Police filed a fresh charge of royal defamation against a monarchy critic who took a swipe at a recent court ruling, a civil rights lawyer group said, while a politician faced a criminal complaint for referencing the political crisis in Sri Lanka.
Weha Saenchonchanasuek, 37, visited the police’s cybercrime division on Monday to acknowledge and contest the charge, according to a report released by the Thai Lawyers for Human Rights. The attorneys said it’s Weha’s third count of royal defamation; the complaint was lodged to the police by an online group of hardline monarchy supporters.
Weha was released after questioning without having to post any bail, the Thai Lawyers for Human Rights added. The activist was imprisoned for nearly 100 days in a pretrial detention on previous charges of lèse majesté earlier this year, before the court granted him bail release in June.
Royal defamation, or lèse majesté, is punishable by up to 15 years in prison.
According to the Thai Lawyers for Human Rights, Weha was slapped with the latest royal defamation charge after he posted about a court verdict in March that sentenced a man named Narin to 3 years in jail for placing a sticker on a public portrait of King Vajiralongkorn. The court said Narin’s act amounted to showing disrespect to the monarch, since the sticker depicted the logo of a Facebook group known for satirizing the Royal Family.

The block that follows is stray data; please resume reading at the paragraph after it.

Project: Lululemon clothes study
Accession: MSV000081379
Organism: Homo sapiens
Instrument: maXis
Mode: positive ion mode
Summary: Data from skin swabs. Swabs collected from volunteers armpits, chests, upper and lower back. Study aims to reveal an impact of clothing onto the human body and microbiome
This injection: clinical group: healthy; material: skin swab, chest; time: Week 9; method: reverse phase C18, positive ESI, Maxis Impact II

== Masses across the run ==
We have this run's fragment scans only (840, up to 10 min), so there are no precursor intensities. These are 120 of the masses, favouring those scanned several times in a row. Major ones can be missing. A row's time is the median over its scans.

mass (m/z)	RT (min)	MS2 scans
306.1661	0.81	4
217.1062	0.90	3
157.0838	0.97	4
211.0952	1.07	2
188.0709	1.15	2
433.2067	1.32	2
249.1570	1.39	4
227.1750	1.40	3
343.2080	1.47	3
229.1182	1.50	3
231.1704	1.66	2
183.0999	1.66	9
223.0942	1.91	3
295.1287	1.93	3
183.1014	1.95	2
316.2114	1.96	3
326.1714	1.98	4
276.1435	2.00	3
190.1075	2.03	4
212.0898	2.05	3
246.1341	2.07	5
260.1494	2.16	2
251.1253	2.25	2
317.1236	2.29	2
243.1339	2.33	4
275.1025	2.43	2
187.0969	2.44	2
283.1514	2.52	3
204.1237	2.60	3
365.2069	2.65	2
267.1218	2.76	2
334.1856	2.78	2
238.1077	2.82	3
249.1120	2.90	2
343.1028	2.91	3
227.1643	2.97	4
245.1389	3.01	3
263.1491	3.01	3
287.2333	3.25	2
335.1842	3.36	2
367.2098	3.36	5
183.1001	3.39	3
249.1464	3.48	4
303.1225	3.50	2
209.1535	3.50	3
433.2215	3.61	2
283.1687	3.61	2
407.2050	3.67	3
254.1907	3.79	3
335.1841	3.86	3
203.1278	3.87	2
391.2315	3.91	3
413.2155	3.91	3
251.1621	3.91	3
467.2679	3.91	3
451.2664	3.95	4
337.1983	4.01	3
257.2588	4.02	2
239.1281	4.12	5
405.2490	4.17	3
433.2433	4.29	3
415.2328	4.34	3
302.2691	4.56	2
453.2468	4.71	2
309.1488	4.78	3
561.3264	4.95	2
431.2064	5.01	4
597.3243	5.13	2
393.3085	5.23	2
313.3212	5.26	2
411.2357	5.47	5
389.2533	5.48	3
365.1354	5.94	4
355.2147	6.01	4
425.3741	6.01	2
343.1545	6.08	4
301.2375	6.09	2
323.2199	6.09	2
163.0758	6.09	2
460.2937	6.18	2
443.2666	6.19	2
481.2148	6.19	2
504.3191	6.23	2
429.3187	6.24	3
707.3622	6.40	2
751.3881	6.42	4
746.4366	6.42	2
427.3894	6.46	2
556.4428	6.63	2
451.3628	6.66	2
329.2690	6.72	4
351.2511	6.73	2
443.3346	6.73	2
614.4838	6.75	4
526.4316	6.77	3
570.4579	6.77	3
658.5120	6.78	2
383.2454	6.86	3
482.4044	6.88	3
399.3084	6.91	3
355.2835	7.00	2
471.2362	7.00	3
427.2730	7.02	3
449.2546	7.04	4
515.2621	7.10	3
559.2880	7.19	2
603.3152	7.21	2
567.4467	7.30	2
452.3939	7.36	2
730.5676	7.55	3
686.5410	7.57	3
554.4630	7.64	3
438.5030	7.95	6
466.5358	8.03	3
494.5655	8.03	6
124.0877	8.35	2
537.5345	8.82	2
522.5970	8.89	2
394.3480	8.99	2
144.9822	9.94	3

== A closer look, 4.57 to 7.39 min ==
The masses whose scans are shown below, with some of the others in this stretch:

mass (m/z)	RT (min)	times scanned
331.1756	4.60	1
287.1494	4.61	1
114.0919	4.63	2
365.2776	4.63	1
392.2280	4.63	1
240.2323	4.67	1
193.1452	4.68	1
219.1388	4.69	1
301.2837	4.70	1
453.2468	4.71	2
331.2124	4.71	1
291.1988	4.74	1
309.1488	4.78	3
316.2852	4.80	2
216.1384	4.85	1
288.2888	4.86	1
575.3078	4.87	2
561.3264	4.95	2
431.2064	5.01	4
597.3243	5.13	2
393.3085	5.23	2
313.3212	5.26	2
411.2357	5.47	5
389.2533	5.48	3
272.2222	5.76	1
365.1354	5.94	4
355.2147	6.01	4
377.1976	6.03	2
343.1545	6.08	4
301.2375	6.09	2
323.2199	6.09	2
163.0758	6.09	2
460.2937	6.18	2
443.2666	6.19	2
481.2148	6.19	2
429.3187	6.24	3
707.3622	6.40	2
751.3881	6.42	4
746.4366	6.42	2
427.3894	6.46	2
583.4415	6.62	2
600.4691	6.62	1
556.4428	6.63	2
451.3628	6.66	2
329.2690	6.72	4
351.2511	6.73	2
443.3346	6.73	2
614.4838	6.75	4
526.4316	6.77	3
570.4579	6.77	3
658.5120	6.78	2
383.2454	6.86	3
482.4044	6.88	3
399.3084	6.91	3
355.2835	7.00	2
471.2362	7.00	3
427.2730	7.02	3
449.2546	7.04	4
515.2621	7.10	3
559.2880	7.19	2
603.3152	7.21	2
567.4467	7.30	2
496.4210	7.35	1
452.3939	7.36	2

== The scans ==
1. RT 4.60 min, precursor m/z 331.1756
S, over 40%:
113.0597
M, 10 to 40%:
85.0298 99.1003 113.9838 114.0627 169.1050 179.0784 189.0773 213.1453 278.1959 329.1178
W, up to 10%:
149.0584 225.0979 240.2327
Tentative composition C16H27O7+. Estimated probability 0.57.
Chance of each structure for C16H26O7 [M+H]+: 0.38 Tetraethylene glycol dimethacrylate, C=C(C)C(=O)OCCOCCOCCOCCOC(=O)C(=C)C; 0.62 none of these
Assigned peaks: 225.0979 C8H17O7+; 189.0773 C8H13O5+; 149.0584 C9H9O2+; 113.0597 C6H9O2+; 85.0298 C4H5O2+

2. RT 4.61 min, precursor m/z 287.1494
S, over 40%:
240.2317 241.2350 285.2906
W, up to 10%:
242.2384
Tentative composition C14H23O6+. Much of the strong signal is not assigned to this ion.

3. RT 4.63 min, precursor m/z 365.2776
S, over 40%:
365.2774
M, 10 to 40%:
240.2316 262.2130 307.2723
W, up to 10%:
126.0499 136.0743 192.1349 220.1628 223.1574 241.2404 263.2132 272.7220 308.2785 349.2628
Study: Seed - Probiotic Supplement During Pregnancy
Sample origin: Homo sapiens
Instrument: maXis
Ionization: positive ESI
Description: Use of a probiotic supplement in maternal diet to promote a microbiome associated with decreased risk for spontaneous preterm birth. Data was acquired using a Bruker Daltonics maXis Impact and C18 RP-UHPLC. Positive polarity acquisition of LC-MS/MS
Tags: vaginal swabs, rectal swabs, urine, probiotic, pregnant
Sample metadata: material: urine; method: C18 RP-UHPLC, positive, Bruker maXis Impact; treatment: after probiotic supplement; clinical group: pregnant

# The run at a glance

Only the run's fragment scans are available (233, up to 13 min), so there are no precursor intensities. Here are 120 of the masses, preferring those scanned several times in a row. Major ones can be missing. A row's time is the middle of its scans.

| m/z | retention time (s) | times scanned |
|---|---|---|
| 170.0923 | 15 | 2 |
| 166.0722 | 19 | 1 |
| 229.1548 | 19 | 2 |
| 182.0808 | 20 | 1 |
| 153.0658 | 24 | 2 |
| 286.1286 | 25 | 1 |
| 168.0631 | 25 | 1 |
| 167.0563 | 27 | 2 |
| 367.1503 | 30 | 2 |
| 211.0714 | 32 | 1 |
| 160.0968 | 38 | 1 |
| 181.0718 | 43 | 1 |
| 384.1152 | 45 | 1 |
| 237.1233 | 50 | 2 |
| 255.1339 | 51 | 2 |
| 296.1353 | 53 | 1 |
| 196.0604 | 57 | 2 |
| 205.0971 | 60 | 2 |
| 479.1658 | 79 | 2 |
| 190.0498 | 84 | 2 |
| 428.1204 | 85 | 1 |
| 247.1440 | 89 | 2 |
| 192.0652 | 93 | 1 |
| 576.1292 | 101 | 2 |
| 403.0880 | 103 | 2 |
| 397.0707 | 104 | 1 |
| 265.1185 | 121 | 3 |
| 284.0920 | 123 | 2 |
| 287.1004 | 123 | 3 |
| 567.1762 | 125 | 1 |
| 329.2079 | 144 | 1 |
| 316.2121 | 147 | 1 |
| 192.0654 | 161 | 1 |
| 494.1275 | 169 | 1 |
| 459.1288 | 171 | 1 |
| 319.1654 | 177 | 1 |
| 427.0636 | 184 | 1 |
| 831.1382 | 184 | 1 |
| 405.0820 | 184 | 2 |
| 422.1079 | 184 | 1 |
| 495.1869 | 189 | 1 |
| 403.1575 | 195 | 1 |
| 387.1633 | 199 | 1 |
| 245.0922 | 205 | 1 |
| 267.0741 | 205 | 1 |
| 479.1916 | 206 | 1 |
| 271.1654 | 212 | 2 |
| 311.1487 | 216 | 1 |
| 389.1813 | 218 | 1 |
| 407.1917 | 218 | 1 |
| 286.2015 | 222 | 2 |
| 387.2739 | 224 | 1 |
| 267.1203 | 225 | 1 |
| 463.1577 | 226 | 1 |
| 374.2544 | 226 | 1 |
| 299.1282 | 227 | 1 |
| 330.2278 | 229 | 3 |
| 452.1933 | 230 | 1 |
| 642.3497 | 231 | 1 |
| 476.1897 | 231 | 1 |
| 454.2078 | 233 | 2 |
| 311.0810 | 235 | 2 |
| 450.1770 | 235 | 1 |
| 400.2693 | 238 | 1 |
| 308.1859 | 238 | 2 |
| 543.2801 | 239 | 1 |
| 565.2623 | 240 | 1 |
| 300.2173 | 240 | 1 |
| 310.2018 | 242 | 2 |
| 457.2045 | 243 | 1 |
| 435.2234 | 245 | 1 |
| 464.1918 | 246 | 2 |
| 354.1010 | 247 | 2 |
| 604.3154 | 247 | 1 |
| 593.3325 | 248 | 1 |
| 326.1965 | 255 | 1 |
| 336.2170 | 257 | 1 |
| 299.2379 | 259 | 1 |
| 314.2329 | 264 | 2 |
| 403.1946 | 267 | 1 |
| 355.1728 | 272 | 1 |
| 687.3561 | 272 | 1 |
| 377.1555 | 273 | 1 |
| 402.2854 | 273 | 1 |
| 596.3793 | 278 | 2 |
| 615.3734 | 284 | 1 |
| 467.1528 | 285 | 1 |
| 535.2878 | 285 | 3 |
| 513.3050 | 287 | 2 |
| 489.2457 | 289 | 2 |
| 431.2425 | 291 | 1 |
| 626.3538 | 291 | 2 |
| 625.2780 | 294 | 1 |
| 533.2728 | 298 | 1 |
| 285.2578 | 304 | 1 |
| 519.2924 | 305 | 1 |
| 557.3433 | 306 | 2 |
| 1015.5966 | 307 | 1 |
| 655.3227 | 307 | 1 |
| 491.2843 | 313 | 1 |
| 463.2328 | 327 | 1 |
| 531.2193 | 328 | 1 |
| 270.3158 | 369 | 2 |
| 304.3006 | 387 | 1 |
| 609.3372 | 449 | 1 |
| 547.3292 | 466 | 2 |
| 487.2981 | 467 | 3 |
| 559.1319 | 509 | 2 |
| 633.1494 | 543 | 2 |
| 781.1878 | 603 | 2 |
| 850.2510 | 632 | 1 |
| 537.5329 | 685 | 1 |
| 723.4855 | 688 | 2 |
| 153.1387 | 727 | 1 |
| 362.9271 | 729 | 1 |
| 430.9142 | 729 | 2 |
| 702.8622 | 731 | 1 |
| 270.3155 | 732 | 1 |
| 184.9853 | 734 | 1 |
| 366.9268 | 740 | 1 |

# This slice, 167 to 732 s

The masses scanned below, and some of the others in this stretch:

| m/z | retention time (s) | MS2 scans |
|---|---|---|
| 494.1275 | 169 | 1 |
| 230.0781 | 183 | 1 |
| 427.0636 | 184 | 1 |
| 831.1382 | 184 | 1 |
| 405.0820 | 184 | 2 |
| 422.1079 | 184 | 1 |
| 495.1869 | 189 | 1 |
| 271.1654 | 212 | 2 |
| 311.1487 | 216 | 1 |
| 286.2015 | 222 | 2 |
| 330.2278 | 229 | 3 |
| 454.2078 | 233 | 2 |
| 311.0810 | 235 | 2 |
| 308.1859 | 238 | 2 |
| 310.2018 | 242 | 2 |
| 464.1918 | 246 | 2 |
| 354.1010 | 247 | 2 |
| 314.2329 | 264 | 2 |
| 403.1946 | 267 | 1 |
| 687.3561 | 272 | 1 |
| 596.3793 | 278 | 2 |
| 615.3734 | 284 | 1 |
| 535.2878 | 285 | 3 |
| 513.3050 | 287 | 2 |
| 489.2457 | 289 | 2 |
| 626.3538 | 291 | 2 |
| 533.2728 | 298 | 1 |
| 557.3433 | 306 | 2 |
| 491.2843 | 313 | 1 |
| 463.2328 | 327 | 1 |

Narin, in a Guy Fawkes mask, flashes a 3-finger salute in front of a police station. (Source: ilaw)
In an online post, Weha reportedly wrote sarcastic remarks about the verdict, arguing that if royal pictures are considered sacred and inviolable, he would proceed to dispose of all of the portraits from public view, away from any further sticker-posting degradation.
The Thai Lawyer for Human Rights said Weha also posted a photo of himself standing next to the empty frame of a King Vajiralongkorn portrait at an undisclosed location, prompting the charge.
The group noted that at least 205 people have been charged with lèse majesté since November 2020, when the authorities began to employ the royal insult law aggressively in response to the street protests calling for reforms of the monarchy at the time.
On Wednesday, a group of campaigners petitioned the United Nations office in Bangkok to urge its human rights commissioner to look into the widespread use of the royal defamation charge and jailings of activists.
One of the petitioners, Pakkavadee Veerapaspong, said there were currently 23 people behind bars in Thailand for charges or offenses related to their political affiliation. She called on the Office of the United Nations High Commissioner for Human Rights to remind the Thai government of its obligation to international treaties on rights to fair trial and freedom of expression.
Political dissidents continue to face legal backlash for their public campaigns and online remarks critical of the authorities. Just this Tuesday, a hardline pro-monarchy activist filed criminal complaints against former Pheu Thai MP Tossaporn Srirak, accusing him of sedition.
The complaint urged the police to launch an investigation of Tossaporn for his Facebook post, which poses the rhetorical question, “Do you want it like the UK or Sri Lanka?”
Tossaporn further explained that the British Prime Minister was recently forced to resign, while Sri Lanka’s president had to flee the country amid massive protests.
The royalist who filed the complaint, Sonthiya Sawasdee, told reporters that Tossaporn’s words could be construed as calling for unlawful insurrection against PM Prayut and his government.
Sonthiya Sawasdee shows a printed Tossaporn's post.
It is unclear whether the police have formally taken any action against Tossaporn, who frequently participates in pro-democracy protests.